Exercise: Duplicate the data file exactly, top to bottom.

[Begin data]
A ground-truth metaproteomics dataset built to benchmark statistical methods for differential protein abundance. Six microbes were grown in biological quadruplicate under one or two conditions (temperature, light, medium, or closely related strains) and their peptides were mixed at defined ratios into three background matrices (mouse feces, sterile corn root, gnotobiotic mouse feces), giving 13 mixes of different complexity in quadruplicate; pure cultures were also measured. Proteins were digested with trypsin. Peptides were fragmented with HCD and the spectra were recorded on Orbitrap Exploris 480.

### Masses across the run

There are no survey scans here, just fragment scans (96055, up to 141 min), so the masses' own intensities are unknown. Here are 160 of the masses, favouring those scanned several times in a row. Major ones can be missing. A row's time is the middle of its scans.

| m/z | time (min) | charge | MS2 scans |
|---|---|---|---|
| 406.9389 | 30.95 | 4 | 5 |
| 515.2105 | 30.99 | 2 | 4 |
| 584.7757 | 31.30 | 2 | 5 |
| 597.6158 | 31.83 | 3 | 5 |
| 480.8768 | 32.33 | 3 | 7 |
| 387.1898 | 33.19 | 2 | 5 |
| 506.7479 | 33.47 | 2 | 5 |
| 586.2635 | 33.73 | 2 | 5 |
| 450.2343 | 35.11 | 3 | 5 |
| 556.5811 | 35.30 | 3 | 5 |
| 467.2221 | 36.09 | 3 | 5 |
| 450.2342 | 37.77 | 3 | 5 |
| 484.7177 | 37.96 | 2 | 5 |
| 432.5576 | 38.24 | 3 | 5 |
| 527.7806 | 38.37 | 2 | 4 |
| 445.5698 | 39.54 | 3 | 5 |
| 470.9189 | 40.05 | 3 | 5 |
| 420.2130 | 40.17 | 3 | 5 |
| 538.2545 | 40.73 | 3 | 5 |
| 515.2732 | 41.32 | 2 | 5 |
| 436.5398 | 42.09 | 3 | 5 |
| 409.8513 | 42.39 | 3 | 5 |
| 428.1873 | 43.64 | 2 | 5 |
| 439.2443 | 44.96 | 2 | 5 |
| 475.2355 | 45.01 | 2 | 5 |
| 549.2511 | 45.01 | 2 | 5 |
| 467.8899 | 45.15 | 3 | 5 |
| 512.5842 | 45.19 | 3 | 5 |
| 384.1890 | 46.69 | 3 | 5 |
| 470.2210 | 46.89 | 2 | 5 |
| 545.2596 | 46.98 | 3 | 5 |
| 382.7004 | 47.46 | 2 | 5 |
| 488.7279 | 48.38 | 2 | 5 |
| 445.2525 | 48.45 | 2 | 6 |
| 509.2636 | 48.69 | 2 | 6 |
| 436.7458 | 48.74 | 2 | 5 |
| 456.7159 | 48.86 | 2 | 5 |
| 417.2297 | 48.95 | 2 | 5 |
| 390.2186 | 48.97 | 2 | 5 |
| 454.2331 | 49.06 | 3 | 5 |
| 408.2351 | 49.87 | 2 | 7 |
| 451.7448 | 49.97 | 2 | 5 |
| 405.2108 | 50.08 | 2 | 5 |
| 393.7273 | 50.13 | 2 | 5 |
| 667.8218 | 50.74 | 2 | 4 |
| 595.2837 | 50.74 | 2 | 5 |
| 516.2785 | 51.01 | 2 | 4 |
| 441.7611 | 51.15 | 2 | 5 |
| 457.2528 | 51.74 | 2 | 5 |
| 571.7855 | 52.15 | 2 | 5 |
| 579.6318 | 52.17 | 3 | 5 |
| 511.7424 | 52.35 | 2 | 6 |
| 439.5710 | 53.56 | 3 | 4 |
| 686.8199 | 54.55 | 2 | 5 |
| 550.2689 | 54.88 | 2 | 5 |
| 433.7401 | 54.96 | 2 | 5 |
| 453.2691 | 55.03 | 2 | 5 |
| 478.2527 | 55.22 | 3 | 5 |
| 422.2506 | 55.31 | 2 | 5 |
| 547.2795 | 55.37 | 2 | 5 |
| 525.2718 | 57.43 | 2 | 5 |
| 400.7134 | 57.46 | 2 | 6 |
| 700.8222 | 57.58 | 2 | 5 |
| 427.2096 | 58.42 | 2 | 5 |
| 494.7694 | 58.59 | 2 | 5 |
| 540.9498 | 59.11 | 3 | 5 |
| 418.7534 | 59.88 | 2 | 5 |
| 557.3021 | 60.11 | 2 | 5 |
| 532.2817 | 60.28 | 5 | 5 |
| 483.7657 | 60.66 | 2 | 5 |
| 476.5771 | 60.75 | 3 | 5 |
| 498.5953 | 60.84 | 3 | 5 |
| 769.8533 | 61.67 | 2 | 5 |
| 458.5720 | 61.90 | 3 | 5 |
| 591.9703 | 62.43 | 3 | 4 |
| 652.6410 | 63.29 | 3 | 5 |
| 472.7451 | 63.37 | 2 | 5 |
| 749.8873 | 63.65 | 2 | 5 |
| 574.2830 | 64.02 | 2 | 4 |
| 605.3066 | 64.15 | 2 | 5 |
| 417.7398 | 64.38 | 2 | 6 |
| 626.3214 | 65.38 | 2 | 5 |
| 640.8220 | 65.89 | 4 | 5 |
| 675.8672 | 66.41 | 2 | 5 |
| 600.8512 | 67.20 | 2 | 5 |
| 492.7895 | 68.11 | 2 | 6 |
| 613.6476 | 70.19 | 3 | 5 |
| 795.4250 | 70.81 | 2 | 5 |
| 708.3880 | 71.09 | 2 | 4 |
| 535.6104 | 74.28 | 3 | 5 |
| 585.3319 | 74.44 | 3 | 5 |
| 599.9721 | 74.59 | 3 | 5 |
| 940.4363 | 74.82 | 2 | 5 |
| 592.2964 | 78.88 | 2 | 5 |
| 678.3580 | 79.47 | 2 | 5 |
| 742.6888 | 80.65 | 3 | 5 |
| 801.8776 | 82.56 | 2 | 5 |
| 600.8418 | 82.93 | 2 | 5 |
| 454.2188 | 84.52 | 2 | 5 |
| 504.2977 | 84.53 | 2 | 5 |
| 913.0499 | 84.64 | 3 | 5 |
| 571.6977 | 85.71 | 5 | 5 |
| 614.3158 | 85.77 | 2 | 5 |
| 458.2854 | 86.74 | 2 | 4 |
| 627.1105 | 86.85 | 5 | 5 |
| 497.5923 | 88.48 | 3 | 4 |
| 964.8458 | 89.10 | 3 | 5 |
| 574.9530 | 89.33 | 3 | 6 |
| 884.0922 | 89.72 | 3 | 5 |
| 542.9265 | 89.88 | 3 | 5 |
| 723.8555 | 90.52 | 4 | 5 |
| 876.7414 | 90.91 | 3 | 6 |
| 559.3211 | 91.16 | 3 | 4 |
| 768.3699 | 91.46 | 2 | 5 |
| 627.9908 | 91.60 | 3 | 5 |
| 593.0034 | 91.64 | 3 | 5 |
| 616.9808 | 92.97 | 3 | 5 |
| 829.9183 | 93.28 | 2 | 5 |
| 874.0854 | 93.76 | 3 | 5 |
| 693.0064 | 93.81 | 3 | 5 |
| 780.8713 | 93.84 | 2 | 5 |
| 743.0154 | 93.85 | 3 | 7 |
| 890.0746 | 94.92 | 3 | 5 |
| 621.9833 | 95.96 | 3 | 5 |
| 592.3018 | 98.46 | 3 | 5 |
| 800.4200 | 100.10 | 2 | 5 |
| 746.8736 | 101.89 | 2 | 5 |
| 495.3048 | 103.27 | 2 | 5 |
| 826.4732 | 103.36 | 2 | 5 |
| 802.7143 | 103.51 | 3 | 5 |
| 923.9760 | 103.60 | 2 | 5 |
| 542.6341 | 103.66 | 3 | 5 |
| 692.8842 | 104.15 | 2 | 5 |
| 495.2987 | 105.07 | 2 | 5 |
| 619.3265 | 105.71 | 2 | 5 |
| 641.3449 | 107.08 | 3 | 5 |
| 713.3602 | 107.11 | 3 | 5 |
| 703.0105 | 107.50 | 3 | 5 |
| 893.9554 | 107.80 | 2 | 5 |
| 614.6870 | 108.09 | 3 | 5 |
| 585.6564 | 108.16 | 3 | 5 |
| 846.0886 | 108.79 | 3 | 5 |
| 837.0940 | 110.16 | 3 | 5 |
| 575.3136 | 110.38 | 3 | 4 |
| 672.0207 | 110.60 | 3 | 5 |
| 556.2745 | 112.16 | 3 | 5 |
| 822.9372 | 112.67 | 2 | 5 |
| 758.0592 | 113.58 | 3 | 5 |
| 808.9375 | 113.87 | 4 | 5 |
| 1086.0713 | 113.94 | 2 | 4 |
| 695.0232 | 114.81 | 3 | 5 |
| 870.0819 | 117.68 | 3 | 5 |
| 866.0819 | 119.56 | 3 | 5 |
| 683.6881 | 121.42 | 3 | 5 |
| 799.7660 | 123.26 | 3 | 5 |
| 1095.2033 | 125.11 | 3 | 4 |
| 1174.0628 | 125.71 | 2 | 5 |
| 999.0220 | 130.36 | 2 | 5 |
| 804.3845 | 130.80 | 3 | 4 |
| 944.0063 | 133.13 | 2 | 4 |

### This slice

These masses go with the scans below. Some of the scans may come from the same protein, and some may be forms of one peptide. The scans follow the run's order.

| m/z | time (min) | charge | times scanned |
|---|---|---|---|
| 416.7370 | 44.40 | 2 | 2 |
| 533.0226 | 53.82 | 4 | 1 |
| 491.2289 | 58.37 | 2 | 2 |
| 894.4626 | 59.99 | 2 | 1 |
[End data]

A ground-truth metaproteomics dataset built to benchmark statistical methods for differential protein abundance. Six microbes were grown in biological quadruplicate under one or two conditions (temperature, light, medium, or closely related strains) and their peptides were mixed at defined ratios into three background matrices (mouse feces, sterile corn root, gnotobiotic mouse feces), giving 13 mixes of different complexity in quadruplicate; pure cultures were also measured. Proteins were digested with trypsin. Peptides were fragmented with HCD and the spectra were recorded on Orbitrap Exploris 480.

### Masses across the run

There are no survey scans here, just fragment scans (96055, up to 141 min), so the masses' own intensities are unknown. Here are 160 of the masses, favouring those scanned several times in a row. Major ones can be missing. A row's time is the middle of its scans.

| m/z | time (min) | charge | MS2 scans |
|---|---|---|---|
| 406.9389 | 30.95 | 4 | 5 |
| 515.2105 | 30.99 | 2 | 4 |
| 584.7757 | 31.30 | 2 | 5 |
| 597.6158 | 31.83 | 3 | 5 |
| 480.8768 | 32.33 | 3 | 7 |
| 387.1898 | 33.19 | 2 | 5 |
| 506.7479 | 33.47 | 2 | 5 |
| 586.2635 | 33.73 | 2 | 5 |
| 450.2343 | 35.11 | 3 | 5 |
| 556.5811 | 35.30 | 3 | 5 |
| 467.2221 | 36.09 | 3 | 5 |
| 450.2342 | 37.77 | 3 | 5 |
| 484.7177 | 37.96 | 2 | 5 |
| 432.5576 | 38.24 | 3 | 5 |
| 527.7806 | 38.37 | 2 | 4 |
| 445.5698 | 39.54 | 3 | 5 |
| 470.9189 | 40.05 | 3 | 5 |
| 420.2130 | 40.17 | 3 | 5 |
| 538.2545 | 40.73 | 3 | 5 |
| 515.2732 | 41.32 | 2 | 5 |
| 436.5398 | 42.09 | 3 | 5 |
| 409.8513 | 42.39 | 3 | 5 |
| 428.1873 | 43.64 | 2 | 5 |
| 439.2443 | 44.96 | 2 | 5 |
| 475.2355 | 45.01 | 2 | 5 |
| 549.2511 | 45.01 | 2 | 5 |
| 467.8899 | 45.15 | 3 | 5 |
| 512.5842 | 45.19 | 3 | 5 |
| 384.1890 | 46.69 | 3 | 5 |
| 470.2210 | 46.89 | 2 | 5 |
| 545.2596 | 46.98 | 3 | 5 |
| 382.7004 | 47.46 | 2 | 5 |
| 488.7279 | 48.38 | 2 | 5 |
| 445.2525 | 48.45 | 2 | 6 |
| 509.2636 | 48.69 | 2 | 6 |
| 436.7458 | 48.74 | 2 | 5 |
| 456.7159 | 48.86 | 2 | 5 |
| 417.2297 | 48.95 | 2 | 5 |
| 390.2186 | 48.97 | 2 | 5 |
| 454.2331 | 49.06 | 3 | 5 |
| 408.2351 | 49.87 | 2 | 7 |
| 451.7448 | 49.97 | 2 | 5 |
| 405.2108 | 50.08 | 2 | 5 |
| 393.7273 | 50.13 | 2 | 5 |
| 667.8218 | 50.74 | 2 | 4 |
| 595.2837 | 50.74 | 2 | 5 |
| 516.2785 | 51.01 | 2 | 4 |
| 441.7611 | 51.15 | 2 | 5 |
| 457.2528 | 51.74 | 2 | 5 |
| 571.7855 | 52.15 | 2 | 5 |
| 579.6318 | 52.17 | 3 | 5 |
| 511.7424 | 52.35 | 2 | 6 |
| 439.5710 | 53.56 | 3 | 4 |
| 686.8199 | 54.55 | 2 | 5 |
| 550.2689 | 54.88 | 2 | 5 |
| 433.7401 | 54.96 | 2 | 5 |
| 453.2691 | 55.03 | 2 | 5 |
| 478.2527 | 55.22 | 3 | 5 |
| 422.2506 | 55.31 | 2 | 5 |
| 547.2795 | 55.37 | 2 | 5 |
| 525.2718 | 57.43 | 2 | 5 |
| 400.7134 | 57.46 | 2 | 6 |
| 700.8222 | 57.58 | 2 | 5 |
| 427.2096 | 58.42 | 2 | 5 |
| 494.7694 | 58.59 | 2 | 5 |
| 540.9498 | 59.11 | 3 | 5 |
| 418.7534 | 59.88 | 2 | 5 |
| 557.3021 | 60.11 | 2 | 5 |
| 532.2817 | 60.28 | 5 | 5 |
| 483.7657 | 60.66 | 2 | 5 |
| 476.5771 | 60.75 | 3 | 5 |
| 498.5953 | 60.84 | 3 | 5 |
| 769.8533 | 61.67 | 2 | 5 |
| 458.5720 | 61.90 | 3 | 5 |
| 591.9703 | 62.43 | 3 | 4 |
| 652.6410 | 63.29 | 3 | 5 |
| 472.7451 | 63.37 | 2 | 5 |
| 749.8873 | 63.65 | 2 | 5 |
| 574.2830 | 64.02 | 2 | 4 |
| 605.3066 | 64.15 | 2 | 5 |
| 417.7398 | 64.38 | 2 | 6 |
| 626.3214 | 65.38 | 2 | 5 |
| 640.8220 | 65.89 | 4 | 5 |
| 675.8672 | 66.41 | 2 | 5 |
| 600.8512 | 67.20 | 2 | 5 |
| 492.7895 | 68.11 | 2 | 6 |
| 613.6476 | 70.19 | 3 | 5 |
| 795.4250 | 70.81 | 2 | 5 |
| 708.3880 | 71.09 | 2 | 4 |
| 535.6104 | 74.28 | 3 | 5 |
| 585.3319 | 74.44 | 3 | 5 |
| 599.9721 | 74.59 | 3 | 5 |
| 940.4363 | 74.82 | 2 | 5 |
| 592.2964 | 78.88 | 2 | 5 |
| 678.3580 | 79.47 | 2 | 5 |
| 742.6888 | 80.65 | 3 | 5 |
| 801.8776 | 82.56 | 2 | 5 |
| 600.8418 | 82.93 | 2 | 5 |
| 454.2188 | 84.52 | 2 | 5 |
| 504.2977 | 84.53 | 2 | 5 |
| 913.0499 | 84.64 | 3 | 5 |
| 571.6977 | 85.71 | 5 | 5 |
| 614.3158 | 85.77 | 2 | 5 |
| 458.2854 | 86.74 | 2 | 4 |
| 627.1105 | 86.85 | 5 | 5 |
| 497.5923 | 88.48 | 3 | 4 |
| 964.8458 | 89.10 | 3 | 5 |
| 574.9530 | 89.33 | 3 | 6 |
| 884.0922 | 89.72 | 3 | 5 |
| 542.9265 | 89.88 | 3 | 5 |
| 723.8555 | 90.52 | 4 | 5 |
| 876.7414 | 90.91 | 3 | 6 |
| 559.3211 | 91.16 | 3 | 4 |
| 768.3699 | 91.46 | 2 | 5 |
| 627.9908 | 91.60 | 3 | 5 |
| 593.0034 | 91.64 | 3 | 5 |
| 616.9808 | 92.97 | 3 | 5 |
| 829.9183 | 93.28 | 2 | 5 |
| 874.0854 | 93.76 | 3 | 5 |
| 693.0064 | 93.81 | 3 | 5 |
| 780.8713 | 93.84 | 2 | 5 |
| 743.0154 | 93.85 | 3 | 7 |
| 890.0746 | 94.92 | 3 | 5 |
| 621.9833 | 95.96 | 3 | 5 |
| 592.3018 | 98.46 | 3 | 5 |
| 800.4200 | 100.10 | 2 | 5 |
| 746.8736 | 101.89 | 2 | 5 |
| 495.3048 | 103.27 | 2 | 5 |
| 826.4732 | 103.36 | 2 | 5 |
| 802.7143 | 103.51 | 3 | 5 |
| 923.9760 | 103.60 | 2 | 5 |
| 542.6341 | 103.66 | 3 | 5 |
| 692.8842 | 104.15 | 2 | 5 |
| 495.2987 | 105.07 | 2 | 5 |
| 619.3265 | 105.71 | 2 | 5 |
| 641.3449 | 107.08 | 3 | 5 |
| 713.3602 | 107.11 | 3 | 5 |
| 703.0105 | 107.50 | 3 | 5 |
| 893.9554 | 107.80 | 2 | 5 |
| 614.6870 | 108.09 | 3 | 5 |
| 585.6564 | 108.16 | 3 | 5 |
| 846.0886 | 108.79 | 3 | 5 |
| 837.0940 | 110.16 | 3 | 5 |
| 575.3136 | 110.38 | 3 | 4 |
| 672.0207 | 110.60 | 3 | 5 |
| 556.2745 | 112.16 | 3 | 5 |
| 822.9372 | 112.67 | 2 | 5 |
| 758.0592 | 113.58 | 3 | 5 |
| 808.9375 | 113.87 | 4 | 5 |
| 1086.0713 | 113.94 | 2 | 4 |
| 695.0232 | 114.81 | 3 | 5 |
| 870.0819 | 117.68 | 3 | 5 |
| 866.0819 | 119.56 | 3 | 5 |
| 683.6881 | 121.42 | 3 | 5 |
| 799.7660 | 123.26 | 3 | 5 |
| 1095.2033 | 125.11 | 3 | 4 |
| 1174.0628 | 125.71 | 2 | 5 |
| 999.0220 | 130.36 | 2 | 5 |
| 804.3845 | 130.80 | 3 | 4 |
| 944.0063 | 133.13 | 2 | 4 |

### This slice

These masses go with the scans below. Some of the scans may come from the same protein, and some may be forms of one peptide. The scans follow the run's order.

| m/z | time (min) | charge | times scanned |
|---|---|---|---|
| 416.7370 | 44.40 | 2 | 2 |
| 533.0226 | 53.82 | 4 | 1 |
| 491.2289 | 58.37 | 2 | 2 |
| 894.4626 | 59.99 | 2 | 1 |